Shares of real estate investment trust Realty Income Corp (NYSE:O) reached a 52-week high on Tuesday.Let’s take a look at how it got here to find out if the company’s stock price can advance even higher.
How it got here
Good results never hurt, and Realty Income’s have been positively beneficial. The company’s most recent quarter showed some encouraging numbers, including a top line that climbed by 16% (to $130 million) and adjusted funds from operations — a key metric for REITs which is, essentially, net profit with depreciation, amortization and lesser line items added back in — advancing a respectable 6%.
The rosiness spread to the firm’s increased guidance for fiscal 2013, which now anticipates an adjusted FFO of $2.33-$2.39 per share. This means an improvement of anywhere from 13% to 16% over 2012’s $2.06.
Meanwhile, occupancy is a very impressive 97%.That’s saying something, since following a recent merger (more on this in a second), the company operates over 3,250 properties. Its tenant roster is well diversified, with plenty of famous names but none that hogs too much of the real estate. FedEx Corporation (NYSE:FDX) is post-merger Realty Income’s top renter, but the storied logistics company was responsible for only 5.5% of its landlord’s total portfolio rental revenue. The rest of the list is populated by businesses as diverse as L.A. Fitness, AMC Theaters, CVS Caremark Corporation (NYSE:CVS), and BJ’s Wholesale Club.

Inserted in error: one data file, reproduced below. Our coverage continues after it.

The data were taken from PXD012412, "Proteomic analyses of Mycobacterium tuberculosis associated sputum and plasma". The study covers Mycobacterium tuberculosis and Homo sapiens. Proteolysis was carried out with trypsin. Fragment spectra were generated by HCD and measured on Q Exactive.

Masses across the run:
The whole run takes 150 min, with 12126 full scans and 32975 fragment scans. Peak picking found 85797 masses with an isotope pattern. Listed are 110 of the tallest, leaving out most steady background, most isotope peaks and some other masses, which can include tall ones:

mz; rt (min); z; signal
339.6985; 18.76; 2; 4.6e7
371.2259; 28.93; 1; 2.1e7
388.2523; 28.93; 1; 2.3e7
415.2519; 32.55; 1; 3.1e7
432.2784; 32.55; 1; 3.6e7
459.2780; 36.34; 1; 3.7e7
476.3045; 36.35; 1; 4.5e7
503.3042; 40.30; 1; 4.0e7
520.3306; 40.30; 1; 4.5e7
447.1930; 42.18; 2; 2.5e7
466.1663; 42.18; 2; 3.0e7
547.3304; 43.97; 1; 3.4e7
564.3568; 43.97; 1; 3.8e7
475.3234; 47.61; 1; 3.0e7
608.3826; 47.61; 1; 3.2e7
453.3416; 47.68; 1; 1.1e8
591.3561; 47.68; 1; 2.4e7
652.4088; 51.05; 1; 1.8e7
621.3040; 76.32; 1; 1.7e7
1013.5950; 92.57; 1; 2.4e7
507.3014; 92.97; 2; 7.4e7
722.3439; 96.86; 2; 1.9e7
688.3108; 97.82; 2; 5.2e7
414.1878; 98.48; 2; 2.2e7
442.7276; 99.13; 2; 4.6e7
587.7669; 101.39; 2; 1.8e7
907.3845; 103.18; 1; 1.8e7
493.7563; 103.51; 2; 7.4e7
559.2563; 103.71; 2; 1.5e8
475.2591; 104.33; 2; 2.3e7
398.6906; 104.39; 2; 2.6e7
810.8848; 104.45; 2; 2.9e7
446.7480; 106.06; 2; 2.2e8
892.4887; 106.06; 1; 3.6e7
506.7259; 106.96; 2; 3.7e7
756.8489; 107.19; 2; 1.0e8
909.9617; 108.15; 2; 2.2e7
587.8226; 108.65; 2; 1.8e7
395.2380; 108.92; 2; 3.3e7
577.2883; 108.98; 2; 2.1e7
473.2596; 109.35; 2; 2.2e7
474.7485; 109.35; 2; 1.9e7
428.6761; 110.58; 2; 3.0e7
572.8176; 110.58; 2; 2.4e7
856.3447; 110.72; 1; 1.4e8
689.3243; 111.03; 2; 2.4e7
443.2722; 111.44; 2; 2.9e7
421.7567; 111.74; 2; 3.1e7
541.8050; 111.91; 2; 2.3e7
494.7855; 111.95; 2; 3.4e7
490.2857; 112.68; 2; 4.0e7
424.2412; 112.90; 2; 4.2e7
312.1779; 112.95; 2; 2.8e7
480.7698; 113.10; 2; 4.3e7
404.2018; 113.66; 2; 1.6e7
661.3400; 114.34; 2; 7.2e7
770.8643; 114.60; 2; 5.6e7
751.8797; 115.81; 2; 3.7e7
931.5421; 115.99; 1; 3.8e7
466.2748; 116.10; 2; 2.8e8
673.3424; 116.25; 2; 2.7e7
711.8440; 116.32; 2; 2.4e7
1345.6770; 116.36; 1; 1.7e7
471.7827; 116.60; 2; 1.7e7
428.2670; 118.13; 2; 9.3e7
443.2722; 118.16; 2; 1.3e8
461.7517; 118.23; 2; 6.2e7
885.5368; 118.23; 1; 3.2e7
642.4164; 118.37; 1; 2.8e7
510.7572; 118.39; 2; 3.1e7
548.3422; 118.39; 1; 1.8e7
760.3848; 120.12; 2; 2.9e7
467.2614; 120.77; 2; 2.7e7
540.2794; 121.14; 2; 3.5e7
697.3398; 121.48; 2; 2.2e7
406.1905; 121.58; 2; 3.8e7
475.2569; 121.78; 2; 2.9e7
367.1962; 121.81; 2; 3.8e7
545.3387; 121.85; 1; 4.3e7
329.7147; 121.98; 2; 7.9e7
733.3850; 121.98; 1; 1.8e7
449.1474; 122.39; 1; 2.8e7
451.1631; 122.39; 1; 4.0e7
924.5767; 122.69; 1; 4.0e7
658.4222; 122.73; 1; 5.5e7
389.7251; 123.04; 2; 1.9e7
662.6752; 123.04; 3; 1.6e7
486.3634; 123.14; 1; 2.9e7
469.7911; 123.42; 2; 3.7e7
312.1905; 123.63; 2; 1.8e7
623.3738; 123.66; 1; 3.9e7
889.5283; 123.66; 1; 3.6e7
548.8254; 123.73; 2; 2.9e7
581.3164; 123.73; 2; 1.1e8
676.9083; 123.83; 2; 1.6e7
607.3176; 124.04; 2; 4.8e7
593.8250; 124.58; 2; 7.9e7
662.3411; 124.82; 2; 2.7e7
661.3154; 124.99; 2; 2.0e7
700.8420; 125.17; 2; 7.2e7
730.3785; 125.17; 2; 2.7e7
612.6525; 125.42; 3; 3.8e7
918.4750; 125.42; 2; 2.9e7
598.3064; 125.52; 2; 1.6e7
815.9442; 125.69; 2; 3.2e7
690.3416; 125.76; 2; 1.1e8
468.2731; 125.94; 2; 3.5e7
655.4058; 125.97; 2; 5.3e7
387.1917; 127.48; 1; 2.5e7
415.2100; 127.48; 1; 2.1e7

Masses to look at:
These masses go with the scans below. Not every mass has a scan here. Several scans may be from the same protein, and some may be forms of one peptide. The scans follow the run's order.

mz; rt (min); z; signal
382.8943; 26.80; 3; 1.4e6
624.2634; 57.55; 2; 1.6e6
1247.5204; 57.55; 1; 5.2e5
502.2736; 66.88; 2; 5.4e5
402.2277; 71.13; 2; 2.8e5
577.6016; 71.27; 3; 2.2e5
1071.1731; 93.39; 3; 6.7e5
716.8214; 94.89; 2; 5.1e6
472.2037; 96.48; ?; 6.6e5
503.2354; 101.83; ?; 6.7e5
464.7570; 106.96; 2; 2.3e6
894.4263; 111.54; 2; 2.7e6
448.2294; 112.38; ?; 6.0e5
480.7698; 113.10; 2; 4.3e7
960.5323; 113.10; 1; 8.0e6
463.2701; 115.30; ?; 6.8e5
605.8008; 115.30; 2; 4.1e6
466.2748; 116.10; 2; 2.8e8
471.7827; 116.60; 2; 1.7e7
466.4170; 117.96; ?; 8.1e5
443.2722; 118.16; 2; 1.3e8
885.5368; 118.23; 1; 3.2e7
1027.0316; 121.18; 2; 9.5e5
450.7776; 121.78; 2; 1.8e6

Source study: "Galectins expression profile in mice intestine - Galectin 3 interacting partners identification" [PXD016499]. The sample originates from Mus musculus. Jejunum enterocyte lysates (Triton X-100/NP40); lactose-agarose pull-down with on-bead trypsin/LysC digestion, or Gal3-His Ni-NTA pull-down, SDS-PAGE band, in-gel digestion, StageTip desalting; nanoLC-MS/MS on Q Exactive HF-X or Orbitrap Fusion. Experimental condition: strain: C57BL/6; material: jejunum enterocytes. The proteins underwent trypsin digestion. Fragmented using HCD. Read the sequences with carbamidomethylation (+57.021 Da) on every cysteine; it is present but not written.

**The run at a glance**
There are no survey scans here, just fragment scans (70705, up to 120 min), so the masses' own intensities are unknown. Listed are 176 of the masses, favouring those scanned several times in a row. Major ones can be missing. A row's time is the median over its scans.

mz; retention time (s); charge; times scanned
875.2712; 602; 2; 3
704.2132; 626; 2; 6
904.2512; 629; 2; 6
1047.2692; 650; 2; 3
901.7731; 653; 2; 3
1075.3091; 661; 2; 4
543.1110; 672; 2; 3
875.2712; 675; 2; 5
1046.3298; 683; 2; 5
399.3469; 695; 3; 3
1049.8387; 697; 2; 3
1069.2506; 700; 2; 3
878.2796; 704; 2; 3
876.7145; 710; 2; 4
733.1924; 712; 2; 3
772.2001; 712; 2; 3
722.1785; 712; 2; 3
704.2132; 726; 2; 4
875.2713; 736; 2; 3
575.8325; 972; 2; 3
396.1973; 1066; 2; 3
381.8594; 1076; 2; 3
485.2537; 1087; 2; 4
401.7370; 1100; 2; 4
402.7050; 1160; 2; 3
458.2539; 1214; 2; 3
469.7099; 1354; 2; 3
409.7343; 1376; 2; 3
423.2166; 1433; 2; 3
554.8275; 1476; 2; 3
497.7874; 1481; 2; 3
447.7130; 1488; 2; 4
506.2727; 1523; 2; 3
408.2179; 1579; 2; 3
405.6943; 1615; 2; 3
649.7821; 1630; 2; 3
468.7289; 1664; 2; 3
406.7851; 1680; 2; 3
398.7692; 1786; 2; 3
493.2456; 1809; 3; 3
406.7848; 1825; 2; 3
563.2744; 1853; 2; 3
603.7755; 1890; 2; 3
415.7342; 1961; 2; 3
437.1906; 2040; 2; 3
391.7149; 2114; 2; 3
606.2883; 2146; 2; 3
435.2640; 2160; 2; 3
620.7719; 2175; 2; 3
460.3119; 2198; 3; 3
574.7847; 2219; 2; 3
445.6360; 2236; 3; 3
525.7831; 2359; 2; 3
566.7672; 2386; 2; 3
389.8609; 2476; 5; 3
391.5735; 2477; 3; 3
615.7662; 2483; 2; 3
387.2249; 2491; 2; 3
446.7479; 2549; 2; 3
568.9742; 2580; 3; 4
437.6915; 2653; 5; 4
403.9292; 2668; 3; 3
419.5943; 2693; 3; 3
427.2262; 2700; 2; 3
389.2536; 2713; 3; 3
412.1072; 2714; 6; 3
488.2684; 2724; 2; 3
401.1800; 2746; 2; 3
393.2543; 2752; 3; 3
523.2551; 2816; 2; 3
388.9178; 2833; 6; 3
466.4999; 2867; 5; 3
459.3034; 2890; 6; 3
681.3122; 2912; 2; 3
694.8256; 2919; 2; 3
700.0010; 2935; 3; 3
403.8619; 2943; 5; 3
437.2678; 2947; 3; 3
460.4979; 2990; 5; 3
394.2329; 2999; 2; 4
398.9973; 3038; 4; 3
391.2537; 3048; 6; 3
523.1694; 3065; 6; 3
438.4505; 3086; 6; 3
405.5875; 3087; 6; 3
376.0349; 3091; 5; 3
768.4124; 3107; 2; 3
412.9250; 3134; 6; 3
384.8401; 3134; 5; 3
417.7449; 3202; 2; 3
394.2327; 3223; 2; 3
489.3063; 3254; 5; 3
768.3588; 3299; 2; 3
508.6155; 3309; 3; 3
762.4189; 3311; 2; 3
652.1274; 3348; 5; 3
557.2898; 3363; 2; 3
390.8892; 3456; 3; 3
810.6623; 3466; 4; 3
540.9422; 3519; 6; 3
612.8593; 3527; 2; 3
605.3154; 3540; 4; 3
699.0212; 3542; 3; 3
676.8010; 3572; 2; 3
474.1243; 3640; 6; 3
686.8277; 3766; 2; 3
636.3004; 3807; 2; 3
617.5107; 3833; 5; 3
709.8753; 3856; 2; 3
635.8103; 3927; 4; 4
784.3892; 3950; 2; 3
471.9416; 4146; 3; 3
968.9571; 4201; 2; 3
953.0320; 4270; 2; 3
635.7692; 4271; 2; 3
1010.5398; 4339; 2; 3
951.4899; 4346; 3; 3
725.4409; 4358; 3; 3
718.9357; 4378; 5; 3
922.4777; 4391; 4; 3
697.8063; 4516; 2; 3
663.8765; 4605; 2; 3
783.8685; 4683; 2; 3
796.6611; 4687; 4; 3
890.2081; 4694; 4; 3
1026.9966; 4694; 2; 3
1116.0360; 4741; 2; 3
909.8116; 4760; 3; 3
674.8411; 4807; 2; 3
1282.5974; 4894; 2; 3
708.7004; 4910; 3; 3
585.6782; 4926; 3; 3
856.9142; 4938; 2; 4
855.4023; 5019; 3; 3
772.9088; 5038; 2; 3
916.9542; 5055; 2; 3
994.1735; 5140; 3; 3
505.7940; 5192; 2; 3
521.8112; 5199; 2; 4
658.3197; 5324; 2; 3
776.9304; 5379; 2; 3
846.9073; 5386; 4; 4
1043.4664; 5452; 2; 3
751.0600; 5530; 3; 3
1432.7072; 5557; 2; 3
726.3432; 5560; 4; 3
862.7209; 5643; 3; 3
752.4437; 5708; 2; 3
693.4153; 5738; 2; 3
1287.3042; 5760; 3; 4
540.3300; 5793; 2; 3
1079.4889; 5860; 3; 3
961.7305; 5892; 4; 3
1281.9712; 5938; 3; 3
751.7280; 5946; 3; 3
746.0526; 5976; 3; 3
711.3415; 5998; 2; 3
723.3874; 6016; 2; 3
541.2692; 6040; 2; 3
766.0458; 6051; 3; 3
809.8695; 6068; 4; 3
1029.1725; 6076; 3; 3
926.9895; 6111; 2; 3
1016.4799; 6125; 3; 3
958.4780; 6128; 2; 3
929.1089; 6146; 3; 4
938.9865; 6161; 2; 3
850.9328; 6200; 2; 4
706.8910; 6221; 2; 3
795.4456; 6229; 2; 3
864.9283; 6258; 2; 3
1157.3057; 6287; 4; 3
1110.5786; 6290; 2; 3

Now, about that merger. Realty Income has taken advantage of the good conditions to make a strong addition to its portfolio: American Realty Capital Trust, a smaller REIT the company acquired last year and absorbed into its mother ship last month. ARCT was the reason its new parent raised its AFFO projection; it anticipates the new unit will add $0.20-$0.22 per share to this metric.
That also provides more fuel for a dividend boost, a key reason — heck, sometimes the only reason — investors buy shares of REITs (which by law must distribute at least 90% of their net profit this way). Realty Income pays dividends all the time; in fact it trumpets this by the trademarked self-description “The Monthly Dividend Company,” just in case there’s any doubt.
That very regular handout has been distributed 512 months in a row, and it’s increasing. The firm commemorated the new year by lifting it by 19% to slightly over $0.1809 per share. That 19% was a much bigger hike than the company’s usual incremental boosts.Particularly in the REIT world, investors sit up and take notice when a disbursement is raised by that sort of percentage.